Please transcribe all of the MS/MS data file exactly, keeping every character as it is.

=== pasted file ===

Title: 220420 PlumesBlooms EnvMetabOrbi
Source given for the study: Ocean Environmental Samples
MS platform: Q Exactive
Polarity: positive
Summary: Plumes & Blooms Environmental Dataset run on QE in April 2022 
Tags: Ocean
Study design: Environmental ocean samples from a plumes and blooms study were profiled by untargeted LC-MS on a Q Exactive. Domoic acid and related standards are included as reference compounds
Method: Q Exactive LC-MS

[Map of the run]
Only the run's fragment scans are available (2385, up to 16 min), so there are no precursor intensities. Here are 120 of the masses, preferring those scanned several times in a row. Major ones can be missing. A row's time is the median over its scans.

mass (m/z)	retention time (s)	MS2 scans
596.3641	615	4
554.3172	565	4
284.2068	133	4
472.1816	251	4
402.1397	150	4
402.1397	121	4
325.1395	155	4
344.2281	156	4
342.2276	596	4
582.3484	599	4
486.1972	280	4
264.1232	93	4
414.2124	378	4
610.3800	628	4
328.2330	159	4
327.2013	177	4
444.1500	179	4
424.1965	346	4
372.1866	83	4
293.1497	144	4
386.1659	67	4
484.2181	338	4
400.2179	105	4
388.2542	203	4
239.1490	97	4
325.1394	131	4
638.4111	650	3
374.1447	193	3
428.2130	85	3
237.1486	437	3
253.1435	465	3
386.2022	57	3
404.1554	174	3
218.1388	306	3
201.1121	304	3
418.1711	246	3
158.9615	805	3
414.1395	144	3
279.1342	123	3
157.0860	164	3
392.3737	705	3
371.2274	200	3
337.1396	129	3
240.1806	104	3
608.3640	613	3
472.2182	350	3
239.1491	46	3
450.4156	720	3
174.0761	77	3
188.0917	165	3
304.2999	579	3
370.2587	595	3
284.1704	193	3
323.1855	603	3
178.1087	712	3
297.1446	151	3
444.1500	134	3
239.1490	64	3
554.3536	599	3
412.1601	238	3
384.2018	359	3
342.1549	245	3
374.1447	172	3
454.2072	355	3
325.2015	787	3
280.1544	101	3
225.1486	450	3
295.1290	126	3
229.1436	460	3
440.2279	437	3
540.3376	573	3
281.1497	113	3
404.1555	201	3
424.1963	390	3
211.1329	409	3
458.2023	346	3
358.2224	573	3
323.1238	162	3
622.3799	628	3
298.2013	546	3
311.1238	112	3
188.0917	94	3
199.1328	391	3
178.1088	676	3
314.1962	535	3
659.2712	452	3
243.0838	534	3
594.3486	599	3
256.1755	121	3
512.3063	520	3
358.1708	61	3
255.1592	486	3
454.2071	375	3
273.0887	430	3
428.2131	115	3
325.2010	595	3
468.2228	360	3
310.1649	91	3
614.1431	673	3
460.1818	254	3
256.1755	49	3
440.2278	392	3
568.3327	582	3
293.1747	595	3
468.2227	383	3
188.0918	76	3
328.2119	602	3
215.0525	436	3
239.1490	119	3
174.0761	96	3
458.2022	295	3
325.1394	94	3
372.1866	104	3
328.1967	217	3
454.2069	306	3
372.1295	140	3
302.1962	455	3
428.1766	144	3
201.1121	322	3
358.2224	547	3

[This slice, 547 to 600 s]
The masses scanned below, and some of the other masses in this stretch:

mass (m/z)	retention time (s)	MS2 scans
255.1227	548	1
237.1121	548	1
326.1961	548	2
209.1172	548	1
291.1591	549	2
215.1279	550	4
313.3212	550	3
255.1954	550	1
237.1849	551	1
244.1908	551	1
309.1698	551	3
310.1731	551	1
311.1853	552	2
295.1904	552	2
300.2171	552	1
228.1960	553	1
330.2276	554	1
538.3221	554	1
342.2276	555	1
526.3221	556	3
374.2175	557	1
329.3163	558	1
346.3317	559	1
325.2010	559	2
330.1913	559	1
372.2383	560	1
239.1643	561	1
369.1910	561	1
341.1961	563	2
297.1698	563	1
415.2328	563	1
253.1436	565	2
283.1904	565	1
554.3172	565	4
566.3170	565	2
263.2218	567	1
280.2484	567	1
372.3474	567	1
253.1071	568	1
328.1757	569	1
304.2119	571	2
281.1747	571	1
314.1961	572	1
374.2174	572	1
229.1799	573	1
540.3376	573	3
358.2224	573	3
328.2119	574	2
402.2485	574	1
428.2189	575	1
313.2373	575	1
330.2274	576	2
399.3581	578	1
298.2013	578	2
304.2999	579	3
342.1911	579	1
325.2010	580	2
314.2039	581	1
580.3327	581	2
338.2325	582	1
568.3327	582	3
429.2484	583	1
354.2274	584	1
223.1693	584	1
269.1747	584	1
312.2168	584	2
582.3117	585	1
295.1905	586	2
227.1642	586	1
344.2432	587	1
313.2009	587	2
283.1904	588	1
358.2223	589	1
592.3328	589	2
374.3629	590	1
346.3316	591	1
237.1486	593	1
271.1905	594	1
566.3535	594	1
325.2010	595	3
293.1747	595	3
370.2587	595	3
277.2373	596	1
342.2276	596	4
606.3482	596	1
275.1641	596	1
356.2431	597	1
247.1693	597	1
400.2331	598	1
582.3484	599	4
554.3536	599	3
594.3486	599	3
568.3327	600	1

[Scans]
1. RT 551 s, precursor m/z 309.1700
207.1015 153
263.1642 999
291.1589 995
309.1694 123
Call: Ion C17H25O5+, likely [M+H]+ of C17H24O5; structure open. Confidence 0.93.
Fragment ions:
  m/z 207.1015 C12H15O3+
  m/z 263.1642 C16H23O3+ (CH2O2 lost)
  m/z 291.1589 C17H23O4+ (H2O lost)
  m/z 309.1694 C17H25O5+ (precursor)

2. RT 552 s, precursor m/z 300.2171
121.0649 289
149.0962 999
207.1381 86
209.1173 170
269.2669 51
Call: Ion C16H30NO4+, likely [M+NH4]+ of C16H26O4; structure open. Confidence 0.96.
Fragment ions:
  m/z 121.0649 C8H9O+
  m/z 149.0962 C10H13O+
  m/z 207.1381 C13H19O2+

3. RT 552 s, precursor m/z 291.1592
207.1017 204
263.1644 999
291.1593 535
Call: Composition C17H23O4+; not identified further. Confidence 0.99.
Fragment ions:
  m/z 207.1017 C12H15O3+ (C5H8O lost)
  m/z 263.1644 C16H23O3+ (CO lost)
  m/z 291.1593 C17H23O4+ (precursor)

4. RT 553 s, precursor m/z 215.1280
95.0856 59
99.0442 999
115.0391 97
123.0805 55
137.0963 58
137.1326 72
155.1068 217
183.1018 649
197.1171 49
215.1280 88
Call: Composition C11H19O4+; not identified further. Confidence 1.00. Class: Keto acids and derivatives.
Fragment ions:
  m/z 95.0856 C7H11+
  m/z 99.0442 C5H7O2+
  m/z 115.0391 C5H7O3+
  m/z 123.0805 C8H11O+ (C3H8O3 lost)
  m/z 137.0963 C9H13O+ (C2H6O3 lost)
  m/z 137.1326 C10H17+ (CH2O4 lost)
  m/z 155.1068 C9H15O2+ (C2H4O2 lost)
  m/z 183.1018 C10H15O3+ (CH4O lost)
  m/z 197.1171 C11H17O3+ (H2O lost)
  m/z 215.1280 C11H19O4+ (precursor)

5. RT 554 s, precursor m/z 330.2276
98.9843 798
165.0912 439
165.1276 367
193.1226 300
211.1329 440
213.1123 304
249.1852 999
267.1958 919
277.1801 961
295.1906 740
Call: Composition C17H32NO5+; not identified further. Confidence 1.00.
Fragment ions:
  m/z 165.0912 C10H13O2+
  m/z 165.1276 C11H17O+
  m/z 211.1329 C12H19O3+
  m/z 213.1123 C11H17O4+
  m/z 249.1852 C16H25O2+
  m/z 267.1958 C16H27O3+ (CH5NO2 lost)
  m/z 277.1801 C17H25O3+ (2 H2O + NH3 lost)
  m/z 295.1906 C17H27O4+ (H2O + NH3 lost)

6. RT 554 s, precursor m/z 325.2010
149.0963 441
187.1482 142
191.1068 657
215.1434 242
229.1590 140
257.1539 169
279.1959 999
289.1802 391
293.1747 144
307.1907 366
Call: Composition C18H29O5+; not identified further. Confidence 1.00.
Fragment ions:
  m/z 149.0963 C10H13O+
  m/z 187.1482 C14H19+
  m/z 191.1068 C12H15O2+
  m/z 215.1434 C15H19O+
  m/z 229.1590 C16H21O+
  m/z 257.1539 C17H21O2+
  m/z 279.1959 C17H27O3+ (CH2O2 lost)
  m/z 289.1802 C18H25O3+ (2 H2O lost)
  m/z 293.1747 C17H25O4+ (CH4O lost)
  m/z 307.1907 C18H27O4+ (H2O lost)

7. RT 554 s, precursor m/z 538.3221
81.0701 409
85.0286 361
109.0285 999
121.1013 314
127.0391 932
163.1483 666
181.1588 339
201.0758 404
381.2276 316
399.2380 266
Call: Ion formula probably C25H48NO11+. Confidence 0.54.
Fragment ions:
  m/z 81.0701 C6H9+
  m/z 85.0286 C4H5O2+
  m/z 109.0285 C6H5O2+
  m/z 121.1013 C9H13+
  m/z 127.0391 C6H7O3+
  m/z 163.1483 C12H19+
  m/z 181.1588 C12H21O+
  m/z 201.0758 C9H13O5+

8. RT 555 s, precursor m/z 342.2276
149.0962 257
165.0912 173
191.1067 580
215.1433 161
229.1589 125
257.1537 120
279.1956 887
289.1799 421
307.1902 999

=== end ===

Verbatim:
Title: 220420 PlumesBlooms EnvMetabOrbi
Source given for the study: Ocean Environmental Samples
MS platform: Q Exactive
Polarity: positive
Summary: Plumes & Blooms Environmental Dataset run on QE in April 2022 
Tags: Ocean
Study design: Environmental ocean samples from a plumes and blooms study were profiled by untargeted LC-MS on a Q Exactive. Domoic acid and related standards are included as reference compounds
Method: Q Exactive LC-MS

[Map of the run]
Only the run's fragment scans are available (2385, up to 16 min), so there are no precursor intensities. Here are 120 of the masses, preferring those scanned several times in a row. Major ones can be missing. A row's time is the median over its scans.

mass (m/z)	retention time (s)	MS2 scans
596.3641	615	4
554.3172	565	4
284.2068	133	4
472.1816	251	4
402.1397	150	4
402.1397	121	4
325.1395	155	4
344.2281	156	4
342.2276	596	4
582.3484	599	4
486.1972	280	4
264.1232	93	4
414.2124	378	4
610.3800	628	4
328.2330	159	4
327.2013	177	4
444.1500	179	4
424.1965	346	4
372.1866	83	4
293.1497	144	4
386.1659	67	4
484.2181	338	4
400.2179	105	4
388.2542	203	4
239.1490	97	4
325.1394	131	4
638.4111	650	3
374.1447	193	3
428.2130	85	3
237.1486	437	3
253.1435	465	3
386.2022	57	3
404.1554	174	3
218.1388	306	3
201.1121	304	3
418.1711	246	3
158.9615	805	3
414.1395	144	3
279.1342	123	3
157.0860	164	3
392.3737	705	3
371.2274	200	3
337.1396	129	3
240.1806	104	3
608.3640	613	3
472.2182	350	3
239.1491	46	3
450.4156	720	3
174.0761	77	3
188.0917	165	3
304.2999	579	3
370.2587	595	3
284.1704	193	3
323.1855	603	3
178.1087	712	3
297.1446	151	3
444.1500	134	3
239.1490	64	3
554.3536	599	3
412.1601	238	3
384.2018	359	3
342.1549	245	3
374.1447	172	3
454.2072	355	3
325.2015	787	3
280.1544	101	3
225.1486	450	3
295.1290	126	3
229.1436	460	3
440.2279	437	3
540.3376	573	3
281.1497	113	3
404.1555	201	3
424.1963	390	3
211.1329	409	3
458.2023	346	3
358.2224	573	3
323.1238	162	3
622.3799	628	3
298.2013	546	3
311.1238	112	3
188.0917	94	3
199.1328	391	3
178.1088	676	3
314.1962	535	3
659.2712	452	3
243.0838	534	3
594.3486	599	3
256.1755	121	3
512.3063	520	3
358.1708	61	3
255.1592	486	3
454.2071	375	3
273.0887	430	3
428.2131	115	3
325.2010	595	3
468.2228	360	3
310.1649	91	3
614.1431	673	3
460.1818	254	3
256.1755	49	3
440.2278	392	3
568.3327	582	3
293.1747	595	3
468.2227	383	3
188.0918	76	3
328.2119	602	3
215.0525	436	3
239.1490	119	3
174.0761	96	3
458.2022	295	3
325.1394	94	3
372.1866	104	3
328.1967	217	3
454.2069	306	3
372.1295	140	3
302.1962	455	3
428.1766	144	3
201.1121	322	3
358.2224	547	3

[This slice, 547 to 600 s]
The masses scanned below, and some of the other masses in this stretch:

mass (m/z)	retention time (s)	MS2 scans
255.1227	548	1
237.1121	548	1
326.1961	548	2
209.1172	548	1
291.1591	549	2
215.1279	550	4
313.3212	550	3
255.1954	550	1
237.1849	551	1
244.1908	551	1
309.1698	551	3
310.1731	551	1
311.1853	552	2
295.1904	552	2
300.2171	552	1
228.1960	553	1
330.2276	554	1
538.3221	554	1
342.2276	555	1
526.3221	556	3
374.2175	557	1
329.3163	558	1
346.3317	559	1
325.2010	559	2
330.1913	559	1
372.2383	560	1
239.1643	561	1
369.1910	561	1
341.1961	563	2
297.1698	563	1
415.2328	563	1
253.1436	565	2
283.1904	565	1
554.3172	565	4
566.3170	565	2
263.2218	567	1
280.2484	567	1
372.3474	567	1
253.1071	568	1
328.1757	569	1
304.2119	571	2
281.1747	571	1
314.1961	572	1
374.2174	572	1
229.1799	573	1
540.3376	573	3
358.2224	573	3
328.2119	574	2
402.2485	574	1
428.2189	575	1
313.2373	575	1
330.2274	576	2
399.3581	578	1
298.2013	578	2
304.2999	579	3
342.1911	579	1
325.2010	580	2
314.2039	581	1
580.3327	581	2
338.2325	582	1
568.3327	582	3
429.2484	583	1
354.2274	584	1
223.1693	584	1
269.1747	584	1
312.2168	584	2
582.3117	585	1
295.1905	586	2
227.1642	586	1
344.2432	587	1
313.2009	587	2
283.1904	588	1
358.2223	589	1
592.3328	589	2
374.3629	590	1
346.3316	591	1
237.1486	593	1
271.1905	594	1
566.3535	594	1
325.2010	595	3
293.1747	595	3
370.2587	595	3
277.2373	596	1
342.2276	596	4
606.3482	596	1
275.1641	596	1
356.2431	597	1
247.1693	597	1
400.2331	598	1
582.3484	599	4
554.3536	599	3
594.3486	599	3
568.3327	600	1

[Scans]
1. RT 551 s, precursor m/z 309.1700
207.1015 153
263.1642 999
291.1589 995
309.1694 123
Call: Ion C17H25O5+, likely [M+H]+ of C17H24O5; structure open. Confidence 0.93.
Fragment ions:
  m/z 207.1015 C12H15O3+
  m/z 263.1642 C16H23O3+ (CH2O2 lost)
  m/z 291.1589 C17H23O4+ (H2O lost)
  m/z 309.1694 C17H25O5+ (precursor)

2. RT 552 s, precursor m/z 300.2171
121.0649 289
149.0962 999
207.1381 86
209.1173 170
269.2669 51
Call: Ion C16H30NO4+, likely [M+NH4]+ of C16H26O4; structure open. Confidence 0.96.
Fragment ions:
  m/z 121.0649 C8H9O+
  m/z 149.0962 C10H13O+
  m/z 207.1381 C13H19O2+

3. RT 552 s, precursor m/z 291.1592
207.1017 204
263.1644 999
291.1593 535
Call: Composition C17H23O4+; not identified further. Confidence 0.99.
Fragment ions:
  m/z 207.1017 C12H15O3+ (C5H8O lost)
  m/z 263.1644 C16H23O3+ (CO lost)
  m/z 291.1593 C17H23O4+ (precursor)

4. RT 553 s, precursor m/z 215.1280
95.0856 59
99.0442 999
115.0391 97
123.0805 55
137.0963 58
137.1326 72
155.1068 217
183.1018 649
197.1171 49
215.1280 88
Call: Composition C11H19O4+; not identified further. Confidence 1.00. Class: Keto acids and derivatives.
Fragment ions:
  m/z 95.0856 C7H11+
  m/z 99.0442 C5H7O2+
  m/z 115.0391 C5H7O3+
  m/z 123.0805 C8H11O+ (C3H8O3 lost)
  m/z 137.0963 C9H13O+ (C2H6O3 lost)
  m/z 137.1326 C10H17+ (CH2O4 lost)
  m/z 155.1068 C9H15O2+ (C2H4O2 lost)
  m/z 183.1018 C10H15O3+ (CH4O lost)
  m/z 197.1171 C11H17O3+ (H2O lost)
  m/z 215.1280 C11H19O4+ (precursor)

5. RT 554 s, precursor m/z 330.2276
98.9843 798
165.0912 439
165.1276 367
193.1226 300
211.1329 440
213.1123 304
249.1852 999
267.1958 919
277.1801 961
295.1906 740
Call: Composition C17H32NO5+; not identified further. Confidence 1.00.
Fragment ions:
  m/z 165.0912 C10H13O2+
  m/z 165.1276 C11H17O+
  m/z 211.1329 C12H19O3+
  m/z 213.1123 C11H17O4+
  m/z 249.1852 C16H25O2+
  m/z 267.1958 C16H27O3+ (CH5NO2 lost)
  m/z 277.1801 C17H25O3+ (2 H2O + NH3 lost)
  m/z 295.1906 C17H27O4+ (H2O + NH3 lost)

6. RT 554 s, precursor m/z 325.2010
149.0963 441
187.1482 142
191.1068 657
215.1434 242
229.1590 140
257.1539 169
279.1959 999
289.1802 391
293.1747 144
307.1907 366
Call: Composition C18H29O5+; not identified further. Confidence 1.00.
Fragment ions:
  m/z 149.0963 C10H13O+
  m/z 187.1482 C14H19+
  m/z 191.1068 C12H15O2+
  m/z 215.1434 C15H19O+
  m/z 229.1590 C16H21O+
  m/z 257.1539 C17H21O2+
  m/z 279.1959 C17H27O3+ (CH2O2 lost)
  m/z 289.1802 C18H25O3+ (2 H2O lost)
  m/z 293.1747 C17H25O4+ (CH4O lost)
  m/z 307.1907 C18H27O4+ (H2O lost)

7. RT 554 s, precursor m/z 538.3221
81.0701 409
85.0286 361
109.0285 999
121.1013 314
127.0391 932
163.1483 666
181.1588 339
201.0758 404
381.2276 316
399.2380 266
Call: Ion formula probably C25H48NO11+. Confidence 0.54.
Fragment ions:
  m/z 81.0701 C6H9+
  m/z 85.0286 C4H5O2+
  m/z 109.0285 C6H5O2+
  m/z 121.1013 C9H13+
  m/z 127.0391 C6H7O3+
  m/z 163.1483 C12H19+
  m/z 181.1588 C12H21O+
  m/z 201.0758 C9H13O5+

8. RT 555 s, precursor m/z 342.2276
149.0962 257
165.0912 173
191.1067 580
215.1433 161
229.1589 125
257.1537 120
279.1956 887
289.1799 421
307.1902 999